Sylvain Charlebois, Associate Professor in Marketing, University of Regina

Agriculture, Frontier Centre, Interview, Marketing Boards, Rural, Uncategorized

Frontier Centre: In your recent address to a Frontier Centre breakfast you said that 80% of Canadians are unaware that the Canadian Dairy Commission, and half of the remaining 20% don’t understand how it works. What importance, if any, would you attach to supply management being under the radar for most Canadians?

Sylvain Charlebois: Not very much, Most Canadians are just unaware of our system we have in place, even though the system affects us all, unfortunately. I think we need to work on that aspect. We need to work on transparency. We need Canadians to understand ‘what is supply management?’ ‘How it operates,’ ‘What is the modus operandi of the Canadian Dairy commission is when it come to Dairy products and how does it benefit Canadians in general? Then it should be up to Canadians to decide whether or not supply management is good or not for them.

FC: That leads into our next question, for the benefit of the 90% who don’t understand it, can you give us a very brief précis of the what, who and how of supply management in Canada?

SC: Well basically supply management is a price fixing scheme at farmgate. So what is does is guarantee producers a certain price for their commodities. We’re talking here about poultry products, dairy products for milk, and eggs. Those are the three main commodities under supply management in Canada. In order to produce these commodities in Canada you need to buy quotas. Not everyone like you and I can actually go out and start producing milk, you need to buy these quotas which are actually very expensive. Quota prices are extremely prohibitive for many Canadians.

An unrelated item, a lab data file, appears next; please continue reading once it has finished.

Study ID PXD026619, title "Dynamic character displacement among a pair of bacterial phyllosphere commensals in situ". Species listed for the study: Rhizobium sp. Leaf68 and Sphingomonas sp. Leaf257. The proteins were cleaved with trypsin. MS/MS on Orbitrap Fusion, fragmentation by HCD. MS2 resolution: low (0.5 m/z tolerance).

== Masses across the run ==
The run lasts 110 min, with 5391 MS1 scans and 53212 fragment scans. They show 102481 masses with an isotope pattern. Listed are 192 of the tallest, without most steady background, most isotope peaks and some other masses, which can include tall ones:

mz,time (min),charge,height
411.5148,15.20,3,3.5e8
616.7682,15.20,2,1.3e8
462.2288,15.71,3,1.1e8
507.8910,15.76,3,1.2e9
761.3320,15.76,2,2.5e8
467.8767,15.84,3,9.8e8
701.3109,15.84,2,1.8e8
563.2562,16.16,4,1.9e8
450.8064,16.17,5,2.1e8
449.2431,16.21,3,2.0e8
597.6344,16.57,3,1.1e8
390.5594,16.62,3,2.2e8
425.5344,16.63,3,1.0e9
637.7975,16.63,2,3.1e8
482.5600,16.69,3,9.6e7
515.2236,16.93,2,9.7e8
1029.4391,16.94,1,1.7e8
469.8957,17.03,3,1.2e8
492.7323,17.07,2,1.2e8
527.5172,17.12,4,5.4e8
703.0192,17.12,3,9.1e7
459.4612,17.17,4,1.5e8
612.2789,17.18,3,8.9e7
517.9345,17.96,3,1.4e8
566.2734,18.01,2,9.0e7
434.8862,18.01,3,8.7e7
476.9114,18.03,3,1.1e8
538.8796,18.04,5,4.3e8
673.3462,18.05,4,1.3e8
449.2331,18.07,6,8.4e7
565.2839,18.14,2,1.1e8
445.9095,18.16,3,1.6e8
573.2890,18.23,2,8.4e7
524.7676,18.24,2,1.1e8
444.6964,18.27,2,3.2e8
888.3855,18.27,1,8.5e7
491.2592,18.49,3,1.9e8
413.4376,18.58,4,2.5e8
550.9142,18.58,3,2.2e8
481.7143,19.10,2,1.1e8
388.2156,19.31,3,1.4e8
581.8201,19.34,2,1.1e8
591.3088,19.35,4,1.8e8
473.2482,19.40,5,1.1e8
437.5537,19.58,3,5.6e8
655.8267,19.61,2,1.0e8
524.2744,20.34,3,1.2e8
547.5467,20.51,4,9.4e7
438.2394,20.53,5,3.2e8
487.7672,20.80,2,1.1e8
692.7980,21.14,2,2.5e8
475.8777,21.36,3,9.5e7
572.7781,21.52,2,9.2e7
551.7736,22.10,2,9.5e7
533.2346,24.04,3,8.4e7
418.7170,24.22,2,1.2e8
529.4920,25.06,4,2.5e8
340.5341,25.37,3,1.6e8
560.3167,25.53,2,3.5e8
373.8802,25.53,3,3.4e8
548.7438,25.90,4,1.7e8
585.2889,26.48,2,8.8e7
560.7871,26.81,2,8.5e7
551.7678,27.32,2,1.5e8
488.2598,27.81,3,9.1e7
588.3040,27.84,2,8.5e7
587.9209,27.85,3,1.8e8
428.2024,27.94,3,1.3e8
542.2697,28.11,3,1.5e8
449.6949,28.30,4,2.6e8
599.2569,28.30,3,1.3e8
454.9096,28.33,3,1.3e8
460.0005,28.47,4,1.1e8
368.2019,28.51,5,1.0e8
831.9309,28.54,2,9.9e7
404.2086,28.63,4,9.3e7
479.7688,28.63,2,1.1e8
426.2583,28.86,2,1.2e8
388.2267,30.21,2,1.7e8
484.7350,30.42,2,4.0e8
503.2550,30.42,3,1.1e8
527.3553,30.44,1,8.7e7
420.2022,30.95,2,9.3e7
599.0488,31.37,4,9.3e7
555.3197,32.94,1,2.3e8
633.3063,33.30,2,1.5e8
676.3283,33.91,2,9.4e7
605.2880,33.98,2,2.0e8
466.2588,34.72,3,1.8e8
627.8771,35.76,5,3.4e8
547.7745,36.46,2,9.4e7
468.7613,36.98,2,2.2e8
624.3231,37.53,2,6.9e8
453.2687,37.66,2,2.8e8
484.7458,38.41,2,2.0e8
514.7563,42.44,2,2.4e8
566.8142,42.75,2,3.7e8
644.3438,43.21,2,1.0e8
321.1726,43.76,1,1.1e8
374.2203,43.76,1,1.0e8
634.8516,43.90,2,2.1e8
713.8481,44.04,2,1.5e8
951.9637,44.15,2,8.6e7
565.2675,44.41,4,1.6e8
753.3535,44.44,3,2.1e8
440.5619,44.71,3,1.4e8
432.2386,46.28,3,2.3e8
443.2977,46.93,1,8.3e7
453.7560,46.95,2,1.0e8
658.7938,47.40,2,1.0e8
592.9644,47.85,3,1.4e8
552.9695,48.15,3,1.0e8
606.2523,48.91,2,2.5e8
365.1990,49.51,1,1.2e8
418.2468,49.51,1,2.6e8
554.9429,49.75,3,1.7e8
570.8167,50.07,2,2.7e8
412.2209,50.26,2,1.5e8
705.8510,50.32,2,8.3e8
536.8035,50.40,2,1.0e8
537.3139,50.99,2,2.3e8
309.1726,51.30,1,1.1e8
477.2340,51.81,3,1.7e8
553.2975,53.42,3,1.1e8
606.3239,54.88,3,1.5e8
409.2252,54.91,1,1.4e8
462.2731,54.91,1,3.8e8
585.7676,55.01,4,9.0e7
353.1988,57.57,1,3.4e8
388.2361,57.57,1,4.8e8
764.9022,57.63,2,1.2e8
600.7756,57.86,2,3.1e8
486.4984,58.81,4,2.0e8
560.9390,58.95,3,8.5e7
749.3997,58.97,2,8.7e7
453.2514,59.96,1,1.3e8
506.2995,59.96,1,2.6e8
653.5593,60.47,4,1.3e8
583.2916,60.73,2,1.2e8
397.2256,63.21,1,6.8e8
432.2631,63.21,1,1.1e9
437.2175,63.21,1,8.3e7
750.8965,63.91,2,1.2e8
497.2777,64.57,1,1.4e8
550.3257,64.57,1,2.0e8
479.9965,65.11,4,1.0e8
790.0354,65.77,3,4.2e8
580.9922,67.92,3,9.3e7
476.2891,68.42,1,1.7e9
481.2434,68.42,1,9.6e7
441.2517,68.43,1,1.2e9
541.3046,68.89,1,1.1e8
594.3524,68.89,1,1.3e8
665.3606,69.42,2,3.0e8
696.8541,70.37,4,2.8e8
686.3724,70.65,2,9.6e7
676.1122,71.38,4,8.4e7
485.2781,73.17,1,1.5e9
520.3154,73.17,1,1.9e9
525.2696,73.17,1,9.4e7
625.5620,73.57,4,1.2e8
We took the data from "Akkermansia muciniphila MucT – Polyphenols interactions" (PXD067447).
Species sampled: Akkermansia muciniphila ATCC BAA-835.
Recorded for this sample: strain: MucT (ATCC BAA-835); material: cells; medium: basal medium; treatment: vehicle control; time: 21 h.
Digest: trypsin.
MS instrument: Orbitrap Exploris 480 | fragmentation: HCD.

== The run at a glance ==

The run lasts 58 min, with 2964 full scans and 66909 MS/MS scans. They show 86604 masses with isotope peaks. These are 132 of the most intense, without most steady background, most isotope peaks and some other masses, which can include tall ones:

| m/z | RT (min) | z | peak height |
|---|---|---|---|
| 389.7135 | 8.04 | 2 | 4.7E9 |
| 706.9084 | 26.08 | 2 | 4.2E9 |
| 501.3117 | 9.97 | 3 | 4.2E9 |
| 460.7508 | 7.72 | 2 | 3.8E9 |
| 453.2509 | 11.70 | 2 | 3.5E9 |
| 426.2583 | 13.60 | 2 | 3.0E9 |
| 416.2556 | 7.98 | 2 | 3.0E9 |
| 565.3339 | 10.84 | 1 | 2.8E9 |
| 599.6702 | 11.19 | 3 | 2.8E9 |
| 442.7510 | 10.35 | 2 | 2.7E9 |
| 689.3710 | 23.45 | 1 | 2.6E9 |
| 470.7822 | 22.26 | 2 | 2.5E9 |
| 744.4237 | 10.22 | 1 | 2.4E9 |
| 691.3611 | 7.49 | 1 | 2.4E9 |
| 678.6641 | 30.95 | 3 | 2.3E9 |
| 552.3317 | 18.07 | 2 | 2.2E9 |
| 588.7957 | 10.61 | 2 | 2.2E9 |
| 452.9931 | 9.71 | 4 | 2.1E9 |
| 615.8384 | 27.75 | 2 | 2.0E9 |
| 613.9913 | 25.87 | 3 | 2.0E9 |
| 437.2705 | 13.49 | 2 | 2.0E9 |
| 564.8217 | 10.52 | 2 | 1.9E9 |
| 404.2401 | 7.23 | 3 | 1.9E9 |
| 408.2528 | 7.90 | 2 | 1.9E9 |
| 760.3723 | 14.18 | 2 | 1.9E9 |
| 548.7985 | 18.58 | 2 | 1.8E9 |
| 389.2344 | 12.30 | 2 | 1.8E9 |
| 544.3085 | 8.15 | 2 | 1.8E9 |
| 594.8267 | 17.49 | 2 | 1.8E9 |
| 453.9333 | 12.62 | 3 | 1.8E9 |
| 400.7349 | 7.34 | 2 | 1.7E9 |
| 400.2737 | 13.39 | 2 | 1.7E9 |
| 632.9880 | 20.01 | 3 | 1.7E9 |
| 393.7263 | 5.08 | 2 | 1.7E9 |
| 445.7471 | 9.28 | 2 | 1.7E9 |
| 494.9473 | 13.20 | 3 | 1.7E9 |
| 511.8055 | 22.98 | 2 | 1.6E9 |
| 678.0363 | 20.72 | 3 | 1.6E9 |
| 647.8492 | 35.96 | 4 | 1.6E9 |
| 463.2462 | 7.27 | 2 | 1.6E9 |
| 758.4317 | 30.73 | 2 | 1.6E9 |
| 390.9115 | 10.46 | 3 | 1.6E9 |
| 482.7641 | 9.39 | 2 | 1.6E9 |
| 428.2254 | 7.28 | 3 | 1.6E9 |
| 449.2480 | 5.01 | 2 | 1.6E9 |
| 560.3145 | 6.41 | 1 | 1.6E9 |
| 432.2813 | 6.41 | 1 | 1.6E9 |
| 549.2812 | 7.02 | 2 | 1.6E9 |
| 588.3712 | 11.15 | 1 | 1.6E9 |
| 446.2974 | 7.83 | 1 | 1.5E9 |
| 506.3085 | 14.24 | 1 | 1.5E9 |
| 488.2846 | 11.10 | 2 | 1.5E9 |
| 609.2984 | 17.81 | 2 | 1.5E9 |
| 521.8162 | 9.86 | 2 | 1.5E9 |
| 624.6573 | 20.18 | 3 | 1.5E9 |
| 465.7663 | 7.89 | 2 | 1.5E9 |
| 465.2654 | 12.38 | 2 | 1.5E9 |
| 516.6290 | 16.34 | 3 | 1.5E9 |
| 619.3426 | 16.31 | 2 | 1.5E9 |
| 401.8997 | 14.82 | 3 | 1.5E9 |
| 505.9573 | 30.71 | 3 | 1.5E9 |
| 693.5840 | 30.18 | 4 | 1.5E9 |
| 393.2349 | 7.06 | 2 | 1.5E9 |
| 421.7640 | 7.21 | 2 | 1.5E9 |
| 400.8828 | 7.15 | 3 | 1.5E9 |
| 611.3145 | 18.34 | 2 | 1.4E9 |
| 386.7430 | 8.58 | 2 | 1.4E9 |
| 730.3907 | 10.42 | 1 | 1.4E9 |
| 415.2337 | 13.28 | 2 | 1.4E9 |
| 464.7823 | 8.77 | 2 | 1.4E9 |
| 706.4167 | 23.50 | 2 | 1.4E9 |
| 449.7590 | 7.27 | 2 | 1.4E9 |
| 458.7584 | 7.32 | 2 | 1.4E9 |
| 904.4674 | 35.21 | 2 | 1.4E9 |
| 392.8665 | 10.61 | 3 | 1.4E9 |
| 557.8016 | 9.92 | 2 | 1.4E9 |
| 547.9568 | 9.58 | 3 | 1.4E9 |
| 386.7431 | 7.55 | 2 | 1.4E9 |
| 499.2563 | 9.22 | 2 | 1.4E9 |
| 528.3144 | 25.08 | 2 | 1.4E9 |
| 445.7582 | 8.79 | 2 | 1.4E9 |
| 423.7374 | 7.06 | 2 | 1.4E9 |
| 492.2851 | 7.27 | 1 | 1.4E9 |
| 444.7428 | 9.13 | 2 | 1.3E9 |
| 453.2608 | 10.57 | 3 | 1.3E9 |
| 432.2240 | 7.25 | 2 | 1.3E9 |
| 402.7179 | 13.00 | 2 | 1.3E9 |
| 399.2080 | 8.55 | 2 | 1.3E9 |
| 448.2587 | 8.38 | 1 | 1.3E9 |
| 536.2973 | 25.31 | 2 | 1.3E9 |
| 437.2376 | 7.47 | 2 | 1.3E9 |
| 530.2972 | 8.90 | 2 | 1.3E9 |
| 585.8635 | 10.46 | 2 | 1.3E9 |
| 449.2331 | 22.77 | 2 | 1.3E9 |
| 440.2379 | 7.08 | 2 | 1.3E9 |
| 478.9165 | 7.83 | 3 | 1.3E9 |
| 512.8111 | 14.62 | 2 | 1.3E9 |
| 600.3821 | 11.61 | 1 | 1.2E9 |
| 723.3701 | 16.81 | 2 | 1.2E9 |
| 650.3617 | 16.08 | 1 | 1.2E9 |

That’s the one side of supply management. On the other side, high tariffs for imported products are applied to protect our domestic market from foreign-based products. Tariffs vary between 200-300% in some cases. Of course, these tariffs have attracted criticism from WTO members. So it’s a very closed system for Canadians, and it’s protectionism at its best.

FC: Can you give us a breakdown of how supply management costs affect farmers, say, for a given farm, how much is invested in quotas compared to the direct practical cost of actually producing food?

SC: Milk is the easiest one, because there are a lot of statistics and studies made on milk and the dairy industry. Right now the average herd in Canada is about sixty-five heads. And in terms of quotas you’re looking at a value of between $1.6 million-$1.7million worth of quotas per farm. And there are roughly sixteen thousand dairy farms in Canada.

FC: . . . About $30 billion, and that’s a one time cost?